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The Skull and Portraits of George Buchanan (Scottish Historian) Pearson 1926

The Skull and Portraits of George Buchanan (Scottish Historian) Pearson 1926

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The Skull and Portraits of George Buchanan

By Karl Pearson

Reprinted from Biometrika and issued to subscribers only [1926], Cambridge. First Edition , Hardback, 24 pages of text, with frontispiece, 32 plates, and 6 tissues of cranial contours in the pocket at rear.

A good copy. The binding is good. All contents present and the pages are good throughout.

George Buchanan, (born February 1506, Killearn, Stirlingshire, Scot.—died Sept. 29, 1582, Edinburgh), Scottish Humanist, educator, and man of letters, who was an eloquent critic of corruption and inefficiency in church and state during the period of the Reformation in Scotland. He was also known throughout Europe as a scholar and a Latin poet.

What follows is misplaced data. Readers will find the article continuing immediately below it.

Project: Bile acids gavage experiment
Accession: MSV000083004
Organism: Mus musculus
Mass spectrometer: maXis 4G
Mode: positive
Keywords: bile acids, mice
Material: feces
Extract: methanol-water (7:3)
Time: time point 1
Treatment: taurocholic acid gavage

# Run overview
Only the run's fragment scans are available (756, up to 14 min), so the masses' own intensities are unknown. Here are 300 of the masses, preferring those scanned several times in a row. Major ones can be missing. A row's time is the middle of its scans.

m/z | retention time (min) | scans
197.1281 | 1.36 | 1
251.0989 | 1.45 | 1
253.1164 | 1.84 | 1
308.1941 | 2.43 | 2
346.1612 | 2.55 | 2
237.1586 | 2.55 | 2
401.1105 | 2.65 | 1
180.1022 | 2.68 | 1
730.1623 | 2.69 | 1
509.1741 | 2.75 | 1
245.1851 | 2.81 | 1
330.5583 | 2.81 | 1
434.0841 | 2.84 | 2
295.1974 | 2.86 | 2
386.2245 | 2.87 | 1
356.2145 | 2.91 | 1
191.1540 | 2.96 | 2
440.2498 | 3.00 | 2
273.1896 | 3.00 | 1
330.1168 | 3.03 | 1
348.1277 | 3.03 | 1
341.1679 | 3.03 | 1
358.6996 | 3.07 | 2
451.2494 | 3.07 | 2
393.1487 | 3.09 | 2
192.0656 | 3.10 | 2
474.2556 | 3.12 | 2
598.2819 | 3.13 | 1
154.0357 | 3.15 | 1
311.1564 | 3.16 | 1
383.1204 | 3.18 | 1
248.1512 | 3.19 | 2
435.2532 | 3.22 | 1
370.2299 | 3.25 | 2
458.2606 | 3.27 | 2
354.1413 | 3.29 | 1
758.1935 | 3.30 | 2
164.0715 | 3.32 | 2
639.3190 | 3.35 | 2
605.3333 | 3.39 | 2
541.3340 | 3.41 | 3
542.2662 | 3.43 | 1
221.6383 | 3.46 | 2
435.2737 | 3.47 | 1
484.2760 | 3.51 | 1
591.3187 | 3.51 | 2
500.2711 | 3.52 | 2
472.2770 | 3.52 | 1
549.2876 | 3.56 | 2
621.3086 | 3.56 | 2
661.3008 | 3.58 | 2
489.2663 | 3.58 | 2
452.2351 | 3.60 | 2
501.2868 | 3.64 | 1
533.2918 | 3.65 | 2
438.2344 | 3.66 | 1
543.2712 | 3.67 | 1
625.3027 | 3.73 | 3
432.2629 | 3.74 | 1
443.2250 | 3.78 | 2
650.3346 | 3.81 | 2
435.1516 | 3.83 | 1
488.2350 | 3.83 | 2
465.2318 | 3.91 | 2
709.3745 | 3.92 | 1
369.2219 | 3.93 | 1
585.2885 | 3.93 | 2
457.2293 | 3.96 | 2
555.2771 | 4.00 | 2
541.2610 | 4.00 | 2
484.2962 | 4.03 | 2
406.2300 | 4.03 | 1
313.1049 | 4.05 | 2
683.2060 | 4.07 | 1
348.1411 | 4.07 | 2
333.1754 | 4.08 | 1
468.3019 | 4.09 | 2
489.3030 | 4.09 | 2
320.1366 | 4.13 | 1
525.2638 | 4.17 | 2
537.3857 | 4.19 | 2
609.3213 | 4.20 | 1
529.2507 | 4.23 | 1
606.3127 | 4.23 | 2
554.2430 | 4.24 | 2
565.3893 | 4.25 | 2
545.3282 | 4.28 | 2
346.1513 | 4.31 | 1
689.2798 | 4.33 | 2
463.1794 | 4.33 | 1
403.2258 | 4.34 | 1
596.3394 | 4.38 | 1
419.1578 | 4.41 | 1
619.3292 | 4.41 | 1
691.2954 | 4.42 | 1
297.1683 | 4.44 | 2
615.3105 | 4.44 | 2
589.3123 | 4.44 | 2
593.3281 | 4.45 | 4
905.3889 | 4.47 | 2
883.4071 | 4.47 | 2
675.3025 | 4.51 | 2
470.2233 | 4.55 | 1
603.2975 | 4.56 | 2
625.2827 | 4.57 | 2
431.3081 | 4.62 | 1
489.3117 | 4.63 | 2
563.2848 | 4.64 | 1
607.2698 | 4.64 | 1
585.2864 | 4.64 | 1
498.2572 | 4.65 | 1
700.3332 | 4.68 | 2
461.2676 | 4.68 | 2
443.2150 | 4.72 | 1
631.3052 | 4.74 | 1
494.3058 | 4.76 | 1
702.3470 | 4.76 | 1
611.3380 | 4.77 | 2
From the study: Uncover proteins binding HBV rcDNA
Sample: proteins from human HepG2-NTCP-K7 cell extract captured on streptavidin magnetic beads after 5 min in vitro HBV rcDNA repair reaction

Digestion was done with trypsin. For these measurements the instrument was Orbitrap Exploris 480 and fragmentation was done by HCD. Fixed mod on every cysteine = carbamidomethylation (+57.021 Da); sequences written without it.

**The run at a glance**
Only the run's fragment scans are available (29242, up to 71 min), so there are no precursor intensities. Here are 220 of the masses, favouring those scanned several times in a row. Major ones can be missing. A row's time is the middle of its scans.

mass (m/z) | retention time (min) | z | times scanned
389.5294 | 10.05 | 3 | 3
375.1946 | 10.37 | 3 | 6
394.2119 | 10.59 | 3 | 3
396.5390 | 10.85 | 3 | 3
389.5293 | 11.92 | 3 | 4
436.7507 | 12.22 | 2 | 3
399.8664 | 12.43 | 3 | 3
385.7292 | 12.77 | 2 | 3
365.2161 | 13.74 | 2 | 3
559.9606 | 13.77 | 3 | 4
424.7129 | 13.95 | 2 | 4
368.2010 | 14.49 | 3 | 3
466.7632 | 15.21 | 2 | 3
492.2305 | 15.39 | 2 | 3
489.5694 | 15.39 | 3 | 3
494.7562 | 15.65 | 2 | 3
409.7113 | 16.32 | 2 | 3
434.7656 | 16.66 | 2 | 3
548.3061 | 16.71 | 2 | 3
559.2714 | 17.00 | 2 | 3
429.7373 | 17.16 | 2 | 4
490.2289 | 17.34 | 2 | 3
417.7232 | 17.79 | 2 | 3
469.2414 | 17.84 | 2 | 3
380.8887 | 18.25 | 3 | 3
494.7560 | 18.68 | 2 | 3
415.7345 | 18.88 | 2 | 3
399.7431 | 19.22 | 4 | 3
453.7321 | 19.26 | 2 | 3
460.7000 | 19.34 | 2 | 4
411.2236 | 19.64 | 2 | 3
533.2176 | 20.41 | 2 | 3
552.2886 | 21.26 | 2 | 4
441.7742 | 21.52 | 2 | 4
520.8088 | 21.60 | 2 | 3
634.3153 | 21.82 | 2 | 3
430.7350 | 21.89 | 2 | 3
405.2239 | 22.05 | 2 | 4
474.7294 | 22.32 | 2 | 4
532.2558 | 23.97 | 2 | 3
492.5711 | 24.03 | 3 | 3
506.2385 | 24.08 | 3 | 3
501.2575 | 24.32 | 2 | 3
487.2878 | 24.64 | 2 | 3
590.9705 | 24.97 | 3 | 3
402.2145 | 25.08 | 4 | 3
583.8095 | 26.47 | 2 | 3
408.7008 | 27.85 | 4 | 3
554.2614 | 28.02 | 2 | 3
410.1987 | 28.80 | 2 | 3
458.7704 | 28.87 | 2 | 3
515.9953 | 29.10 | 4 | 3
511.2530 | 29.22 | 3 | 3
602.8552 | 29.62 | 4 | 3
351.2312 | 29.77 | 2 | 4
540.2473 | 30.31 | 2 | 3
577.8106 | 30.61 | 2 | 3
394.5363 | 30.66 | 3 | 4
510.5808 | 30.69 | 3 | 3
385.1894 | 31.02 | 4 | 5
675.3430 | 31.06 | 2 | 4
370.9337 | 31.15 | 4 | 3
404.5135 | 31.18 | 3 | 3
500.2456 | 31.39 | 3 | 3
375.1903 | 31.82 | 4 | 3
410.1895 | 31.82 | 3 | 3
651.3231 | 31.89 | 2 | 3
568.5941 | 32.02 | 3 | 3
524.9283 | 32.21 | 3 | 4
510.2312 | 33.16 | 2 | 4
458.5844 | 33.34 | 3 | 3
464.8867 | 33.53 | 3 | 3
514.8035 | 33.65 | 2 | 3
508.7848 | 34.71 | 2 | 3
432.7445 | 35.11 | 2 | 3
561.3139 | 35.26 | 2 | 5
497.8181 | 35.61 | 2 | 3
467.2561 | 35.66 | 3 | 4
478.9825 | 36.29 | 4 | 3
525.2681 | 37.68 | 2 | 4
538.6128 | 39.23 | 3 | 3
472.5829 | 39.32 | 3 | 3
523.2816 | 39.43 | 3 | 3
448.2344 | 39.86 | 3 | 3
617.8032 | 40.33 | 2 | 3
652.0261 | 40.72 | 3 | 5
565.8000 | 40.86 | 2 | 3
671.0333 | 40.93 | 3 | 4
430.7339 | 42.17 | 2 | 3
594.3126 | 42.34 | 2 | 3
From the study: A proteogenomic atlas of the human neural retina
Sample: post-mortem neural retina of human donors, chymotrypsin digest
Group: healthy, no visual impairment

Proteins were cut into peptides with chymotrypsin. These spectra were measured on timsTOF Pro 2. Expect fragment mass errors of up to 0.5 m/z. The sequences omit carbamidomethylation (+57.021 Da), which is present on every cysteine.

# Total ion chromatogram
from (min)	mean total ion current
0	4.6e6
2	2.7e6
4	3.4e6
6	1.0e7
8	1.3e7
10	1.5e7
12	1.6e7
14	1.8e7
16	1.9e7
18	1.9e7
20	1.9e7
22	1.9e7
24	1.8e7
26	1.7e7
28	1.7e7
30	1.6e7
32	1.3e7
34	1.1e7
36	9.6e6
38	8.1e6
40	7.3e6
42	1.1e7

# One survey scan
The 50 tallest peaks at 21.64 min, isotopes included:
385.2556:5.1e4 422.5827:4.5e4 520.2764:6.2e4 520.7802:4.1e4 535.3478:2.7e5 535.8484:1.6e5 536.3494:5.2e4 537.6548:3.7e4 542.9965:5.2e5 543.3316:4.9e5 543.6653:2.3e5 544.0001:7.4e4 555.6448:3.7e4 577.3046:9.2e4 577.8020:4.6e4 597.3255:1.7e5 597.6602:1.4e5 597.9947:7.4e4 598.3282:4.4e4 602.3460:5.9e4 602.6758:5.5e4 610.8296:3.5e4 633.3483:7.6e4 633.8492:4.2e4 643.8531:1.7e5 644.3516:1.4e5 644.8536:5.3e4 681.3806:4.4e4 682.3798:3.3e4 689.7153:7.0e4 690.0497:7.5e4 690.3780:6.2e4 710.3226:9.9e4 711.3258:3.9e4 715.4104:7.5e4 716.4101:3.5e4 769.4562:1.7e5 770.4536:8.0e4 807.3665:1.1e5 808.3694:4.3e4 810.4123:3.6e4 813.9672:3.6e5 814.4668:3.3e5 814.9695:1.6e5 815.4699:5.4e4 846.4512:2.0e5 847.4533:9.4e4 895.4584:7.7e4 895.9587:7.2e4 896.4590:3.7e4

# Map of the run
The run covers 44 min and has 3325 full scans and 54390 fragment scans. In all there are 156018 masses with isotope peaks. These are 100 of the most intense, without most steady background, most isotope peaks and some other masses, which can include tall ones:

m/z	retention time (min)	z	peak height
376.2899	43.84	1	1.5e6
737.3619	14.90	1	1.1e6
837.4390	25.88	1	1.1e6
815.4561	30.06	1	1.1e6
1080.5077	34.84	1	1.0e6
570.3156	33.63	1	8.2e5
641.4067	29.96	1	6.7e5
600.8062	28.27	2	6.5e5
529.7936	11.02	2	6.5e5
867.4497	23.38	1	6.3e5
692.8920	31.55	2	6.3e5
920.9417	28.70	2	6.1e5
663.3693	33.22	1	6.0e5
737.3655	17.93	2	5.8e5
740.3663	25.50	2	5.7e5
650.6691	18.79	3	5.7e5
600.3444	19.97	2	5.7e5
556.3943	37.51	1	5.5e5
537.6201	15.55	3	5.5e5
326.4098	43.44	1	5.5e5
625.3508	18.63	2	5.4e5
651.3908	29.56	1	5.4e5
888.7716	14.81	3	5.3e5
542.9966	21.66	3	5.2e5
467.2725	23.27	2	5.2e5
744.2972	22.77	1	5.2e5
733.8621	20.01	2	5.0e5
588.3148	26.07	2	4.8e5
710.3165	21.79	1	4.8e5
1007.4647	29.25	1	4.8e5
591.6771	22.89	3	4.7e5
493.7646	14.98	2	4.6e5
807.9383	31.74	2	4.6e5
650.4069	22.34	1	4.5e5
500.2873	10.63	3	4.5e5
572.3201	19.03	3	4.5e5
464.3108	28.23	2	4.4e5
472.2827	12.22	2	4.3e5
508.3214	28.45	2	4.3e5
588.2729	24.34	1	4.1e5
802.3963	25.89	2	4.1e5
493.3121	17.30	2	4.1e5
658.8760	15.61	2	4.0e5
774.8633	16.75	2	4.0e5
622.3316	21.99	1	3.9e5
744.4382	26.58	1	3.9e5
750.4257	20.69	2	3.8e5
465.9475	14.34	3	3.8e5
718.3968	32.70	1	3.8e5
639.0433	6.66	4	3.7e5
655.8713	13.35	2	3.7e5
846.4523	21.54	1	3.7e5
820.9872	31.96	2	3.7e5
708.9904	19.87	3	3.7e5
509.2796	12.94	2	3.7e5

Buchanan's skull

Buchanan, who died in poverty, had directed that what little money he had should be given to the poor, rather than be spent on the erection of a tombstone. The location of his burial plot was known to the Reverend John Adamson who was Principal of Edinburgh University from 1623 to 1653 and a great admirer of Buchanan.

It had been suggested that Adamson obtained the skull from either the sexton or possibly one of the grave-diggers when they were involved in an internment close by. The skull was eventually found in Adamson's study after his death, inscribed with the name of Buchanan. In 1653, or shortly afterwards, the skull was transferred to a place of honour in the University library and then sent to the anatomy museum in 1817.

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